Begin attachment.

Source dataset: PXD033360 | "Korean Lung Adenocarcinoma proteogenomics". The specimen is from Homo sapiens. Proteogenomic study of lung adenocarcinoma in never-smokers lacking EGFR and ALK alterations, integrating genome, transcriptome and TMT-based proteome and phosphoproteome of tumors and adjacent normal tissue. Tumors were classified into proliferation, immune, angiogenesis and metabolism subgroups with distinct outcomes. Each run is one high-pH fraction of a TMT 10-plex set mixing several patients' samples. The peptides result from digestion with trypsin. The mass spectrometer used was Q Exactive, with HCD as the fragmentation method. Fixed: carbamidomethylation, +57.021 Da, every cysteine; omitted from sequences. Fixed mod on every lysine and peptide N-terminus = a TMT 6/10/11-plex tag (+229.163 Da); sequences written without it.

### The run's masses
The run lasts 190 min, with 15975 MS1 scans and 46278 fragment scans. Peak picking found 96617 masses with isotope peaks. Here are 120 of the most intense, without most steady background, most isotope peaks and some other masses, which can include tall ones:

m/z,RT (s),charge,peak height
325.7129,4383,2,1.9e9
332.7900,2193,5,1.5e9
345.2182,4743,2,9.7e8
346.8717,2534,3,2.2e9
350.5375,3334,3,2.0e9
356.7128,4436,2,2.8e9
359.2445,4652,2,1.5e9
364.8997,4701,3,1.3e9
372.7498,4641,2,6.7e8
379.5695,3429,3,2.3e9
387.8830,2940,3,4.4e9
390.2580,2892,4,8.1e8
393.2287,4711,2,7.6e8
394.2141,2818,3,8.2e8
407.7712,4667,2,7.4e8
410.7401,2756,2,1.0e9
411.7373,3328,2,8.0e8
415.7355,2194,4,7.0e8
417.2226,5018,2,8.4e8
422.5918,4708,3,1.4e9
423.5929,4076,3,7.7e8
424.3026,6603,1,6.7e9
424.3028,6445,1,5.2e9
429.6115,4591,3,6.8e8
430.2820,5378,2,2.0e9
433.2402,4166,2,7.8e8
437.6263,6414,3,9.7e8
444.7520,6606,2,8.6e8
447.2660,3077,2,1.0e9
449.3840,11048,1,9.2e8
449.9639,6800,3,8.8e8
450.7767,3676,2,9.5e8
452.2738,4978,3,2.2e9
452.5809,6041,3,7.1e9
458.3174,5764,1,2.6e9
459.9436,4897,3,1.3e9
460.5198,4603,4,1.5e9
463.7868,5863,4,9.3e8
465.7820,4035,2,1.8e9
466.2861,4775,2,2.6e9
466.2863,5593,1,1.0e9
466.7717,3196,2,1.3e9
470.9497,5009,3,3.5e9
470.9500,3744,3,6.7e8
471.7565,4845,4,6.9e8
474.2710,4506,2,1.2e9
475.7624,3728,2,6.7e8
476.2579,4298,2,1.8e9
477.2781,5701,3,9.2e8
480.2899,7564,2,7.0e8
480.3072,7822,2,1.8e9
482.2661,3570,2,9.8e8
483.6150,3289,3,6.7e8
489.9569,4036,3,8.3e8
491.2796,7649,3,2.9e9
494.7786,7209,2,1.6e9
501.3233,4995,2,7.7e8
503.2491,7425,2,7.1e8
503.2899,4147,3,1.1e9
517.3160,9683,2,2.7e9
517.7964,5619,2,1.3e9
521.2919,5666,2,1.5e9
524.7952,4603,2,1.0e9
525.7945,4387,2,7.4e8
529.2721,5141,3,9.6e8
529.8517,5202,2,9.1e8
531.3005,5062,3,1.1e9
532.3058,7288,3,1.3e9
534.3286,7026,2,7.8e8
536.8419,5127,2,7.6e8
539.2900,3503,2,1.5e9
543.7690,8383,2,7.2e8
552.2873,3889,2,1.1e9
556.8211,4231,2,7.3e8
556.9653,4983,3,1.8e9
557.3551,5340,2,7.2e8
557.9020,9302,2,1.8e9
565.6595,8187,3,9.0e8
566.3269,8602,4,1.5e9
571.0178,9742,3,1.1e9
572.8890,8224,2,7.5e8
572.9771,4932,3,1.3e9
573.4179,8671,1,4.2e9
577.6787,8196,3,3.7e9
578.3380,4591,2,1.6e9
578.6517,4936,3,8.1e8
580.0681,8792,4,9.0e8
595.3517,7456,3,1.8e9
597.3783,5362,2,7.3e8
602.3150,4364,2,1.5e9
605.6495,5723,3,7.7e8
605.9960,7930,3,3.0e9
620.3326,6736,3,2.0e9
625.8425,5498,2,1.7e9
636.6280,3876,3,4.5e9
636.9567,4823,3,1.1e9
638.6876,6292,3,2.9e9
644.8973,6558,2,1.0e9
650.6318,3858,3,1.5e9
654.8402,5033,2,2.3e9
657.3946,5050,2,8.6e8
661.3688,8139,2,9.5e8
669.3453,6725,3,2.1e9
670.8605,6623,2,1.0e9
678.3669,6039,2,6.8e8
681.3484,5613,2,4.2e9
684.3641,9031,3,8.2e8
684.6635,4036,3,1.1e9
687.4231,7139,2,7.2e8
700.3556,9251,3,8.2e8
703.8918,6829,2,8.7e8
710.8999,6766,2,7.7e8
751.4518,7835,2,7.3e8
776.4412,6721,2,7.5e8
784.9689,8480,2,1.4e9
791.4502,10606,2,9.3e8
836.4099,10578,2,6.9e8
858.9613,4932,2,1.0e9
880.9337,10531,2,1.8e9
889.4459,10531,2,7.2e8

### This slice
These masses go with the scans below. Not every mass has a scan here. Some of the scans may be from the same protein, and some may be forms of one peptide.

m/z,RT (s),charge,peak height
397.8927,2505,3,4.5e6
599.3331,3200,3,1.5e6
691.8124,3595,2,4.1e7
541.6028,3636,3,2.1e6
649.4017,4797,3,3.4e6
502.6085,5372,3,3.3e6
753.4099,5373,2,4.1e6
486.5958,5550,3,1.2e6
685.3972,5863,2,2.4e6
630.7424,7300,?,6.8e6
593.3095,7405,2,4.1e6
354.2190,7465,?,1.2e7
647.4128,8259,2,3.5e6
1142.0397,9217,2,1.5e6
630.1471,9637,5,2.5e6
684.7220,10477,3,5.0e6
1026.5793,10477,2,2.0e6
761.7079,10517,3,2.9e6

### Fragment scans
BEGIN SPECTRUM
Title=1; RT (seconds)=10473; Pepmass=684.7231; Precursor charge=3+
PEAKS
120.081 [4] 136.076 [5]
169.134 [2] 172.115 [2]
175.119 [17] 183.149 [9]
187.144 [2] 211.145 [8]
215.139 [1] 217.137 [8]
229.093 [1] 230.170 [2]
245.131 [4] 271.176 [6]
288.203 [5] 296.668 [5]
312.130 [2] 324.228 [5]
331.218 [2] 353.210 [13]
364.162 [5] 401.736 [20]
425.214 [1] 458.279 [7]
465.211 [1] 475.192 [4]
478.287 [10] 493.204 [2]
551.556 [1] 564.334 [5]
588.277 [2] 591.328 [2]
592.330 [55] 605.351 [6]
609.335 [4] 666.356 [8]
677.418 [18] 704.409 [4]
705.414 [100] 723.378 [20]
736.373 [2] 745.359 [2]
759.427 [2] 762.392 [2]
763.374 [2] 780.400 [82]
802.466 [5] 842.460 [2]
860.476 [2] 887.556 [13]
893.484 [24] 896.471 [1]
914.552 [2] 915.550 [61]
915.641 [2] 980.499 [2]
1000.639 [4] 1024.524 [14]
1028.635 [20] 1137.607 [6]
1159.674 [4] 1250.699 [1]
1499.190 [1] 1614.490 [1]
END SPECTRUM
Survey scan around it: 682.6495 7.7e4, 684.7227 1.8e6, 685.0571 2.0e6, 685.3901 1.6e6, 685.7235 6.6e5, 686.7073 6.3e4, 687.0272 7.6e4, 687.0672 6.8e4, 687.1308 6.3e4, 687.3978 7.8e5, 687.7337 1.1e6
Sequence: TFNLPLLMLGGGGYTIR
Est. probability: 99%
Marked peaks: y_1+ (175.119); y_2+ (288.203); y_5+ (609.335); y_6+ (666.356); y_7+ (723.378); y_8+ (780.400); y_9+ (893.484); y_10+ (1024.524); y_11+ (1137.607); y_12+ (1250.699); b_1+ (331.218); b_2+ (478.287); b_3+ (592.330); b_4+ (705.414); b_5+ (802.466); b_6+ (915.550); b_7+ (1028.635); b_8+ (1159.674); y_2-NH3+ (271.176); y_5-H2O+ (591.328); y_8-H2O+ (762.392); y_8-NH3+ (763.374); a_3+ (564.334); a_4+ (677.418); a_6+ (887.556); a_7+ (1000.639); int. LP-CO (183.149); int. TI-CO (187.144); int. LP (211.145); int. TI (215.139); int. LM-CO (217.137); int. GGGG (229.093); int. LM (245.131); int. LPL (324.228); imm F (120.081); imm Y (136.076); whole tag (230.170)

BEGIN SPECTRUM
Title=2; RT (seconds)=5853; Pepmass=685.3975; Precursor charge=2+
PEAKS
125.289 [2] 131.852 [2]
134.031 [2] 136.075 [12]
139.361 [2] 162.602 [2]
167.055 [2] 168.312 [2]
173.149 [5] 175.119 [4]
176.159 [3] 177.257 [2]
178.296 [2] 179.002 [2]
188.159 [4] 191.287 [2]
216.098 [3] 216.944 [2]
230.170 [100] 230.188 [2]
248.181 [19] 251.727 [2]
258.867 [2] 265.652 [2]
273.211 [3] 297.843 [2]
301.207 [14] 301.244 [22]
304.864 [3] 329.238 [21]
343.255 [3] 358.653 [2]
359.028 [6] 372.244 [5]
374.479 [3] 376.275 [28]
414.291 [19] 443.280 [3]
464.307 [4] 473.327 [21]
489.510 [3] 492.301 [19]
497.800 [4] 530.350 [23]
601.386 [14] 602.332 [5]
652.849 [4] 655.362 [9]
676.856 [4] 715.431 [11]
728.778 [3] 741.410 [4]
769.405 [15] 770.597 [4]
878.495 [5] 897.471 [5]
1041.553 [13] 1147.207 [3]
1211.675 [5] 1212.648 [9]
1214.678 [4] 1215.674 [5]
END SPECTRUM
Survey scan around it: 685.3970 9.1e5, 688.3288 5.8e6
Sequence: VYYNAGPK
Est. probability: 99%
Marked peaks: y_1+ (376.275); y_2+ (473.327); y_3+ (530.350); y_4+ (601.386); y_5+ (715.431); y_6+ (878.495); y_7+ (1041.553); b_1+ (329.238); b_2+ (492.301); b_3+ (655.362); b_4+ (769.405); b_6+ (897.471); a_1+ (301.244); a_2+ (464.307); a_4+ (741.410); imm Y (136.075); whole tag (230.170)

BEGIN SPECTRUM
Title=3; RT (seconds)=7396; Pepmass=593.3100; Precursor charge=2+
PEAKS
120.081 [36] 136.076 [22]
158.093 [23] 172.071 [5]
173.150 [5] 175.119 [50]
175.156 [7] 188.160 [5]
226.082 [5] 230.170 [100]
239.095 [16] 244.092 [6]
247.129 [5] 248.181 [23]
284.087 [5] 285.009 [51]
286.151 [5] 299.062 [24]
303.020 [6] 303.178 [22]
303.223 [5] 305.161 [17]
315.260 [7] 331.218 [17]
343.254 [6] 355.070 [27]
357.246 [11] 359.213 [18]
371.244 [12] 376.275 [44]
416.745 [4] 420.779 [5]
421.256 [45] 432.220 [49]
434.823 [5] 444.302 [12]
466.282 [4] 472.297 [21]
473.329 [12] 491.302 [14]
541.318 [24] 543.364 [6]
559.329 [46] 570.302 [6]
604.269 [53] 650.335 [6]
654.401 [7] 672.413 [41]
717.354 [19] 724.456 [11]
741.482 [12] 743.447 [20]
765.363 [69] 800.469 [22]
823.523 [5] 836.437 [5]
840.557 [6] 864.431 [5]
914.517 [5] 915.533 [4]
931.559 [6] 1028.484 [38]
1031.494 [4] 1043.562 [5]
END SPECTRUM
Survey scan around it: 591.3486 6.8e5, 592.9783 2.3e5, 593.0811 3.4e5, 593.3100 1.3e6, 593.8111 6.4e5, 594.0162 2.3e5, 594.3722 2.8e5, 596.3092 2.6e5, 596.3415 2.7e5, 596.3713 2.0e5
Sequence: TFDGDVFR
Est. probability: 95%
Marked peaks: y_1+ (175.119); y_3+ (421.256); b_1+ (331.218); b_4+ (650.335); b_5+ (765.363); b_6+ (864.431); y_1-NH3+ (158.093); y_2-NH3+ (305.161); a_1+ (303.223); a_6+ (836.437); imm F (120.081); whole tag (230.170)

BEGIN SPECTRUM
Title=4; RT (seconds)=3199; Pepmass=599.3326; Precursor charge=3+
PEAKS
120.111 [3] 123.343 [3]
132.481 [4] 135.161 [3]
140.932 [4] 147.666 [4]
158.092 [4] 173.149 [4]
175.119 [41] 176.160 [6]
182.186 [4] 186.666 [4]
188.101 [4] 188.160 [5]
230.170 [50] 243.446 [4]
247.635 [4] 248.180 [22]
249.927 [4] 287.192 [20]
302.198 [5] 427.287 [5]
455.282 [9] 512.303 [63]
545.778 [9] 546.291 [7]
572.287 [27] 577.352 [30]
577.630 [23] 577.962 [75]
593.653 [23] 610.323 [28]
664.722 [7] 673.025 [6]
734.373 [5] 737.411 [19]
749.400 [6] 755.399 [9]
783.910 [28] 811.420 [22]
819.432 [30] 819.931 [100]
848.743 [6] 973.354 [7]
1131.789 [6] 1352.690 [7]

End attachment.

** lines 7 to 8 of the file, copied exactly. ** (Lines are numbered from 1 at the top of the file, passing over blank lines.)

345.2182,4743,2,9.7e8
346.8717,2534,3,2.2e9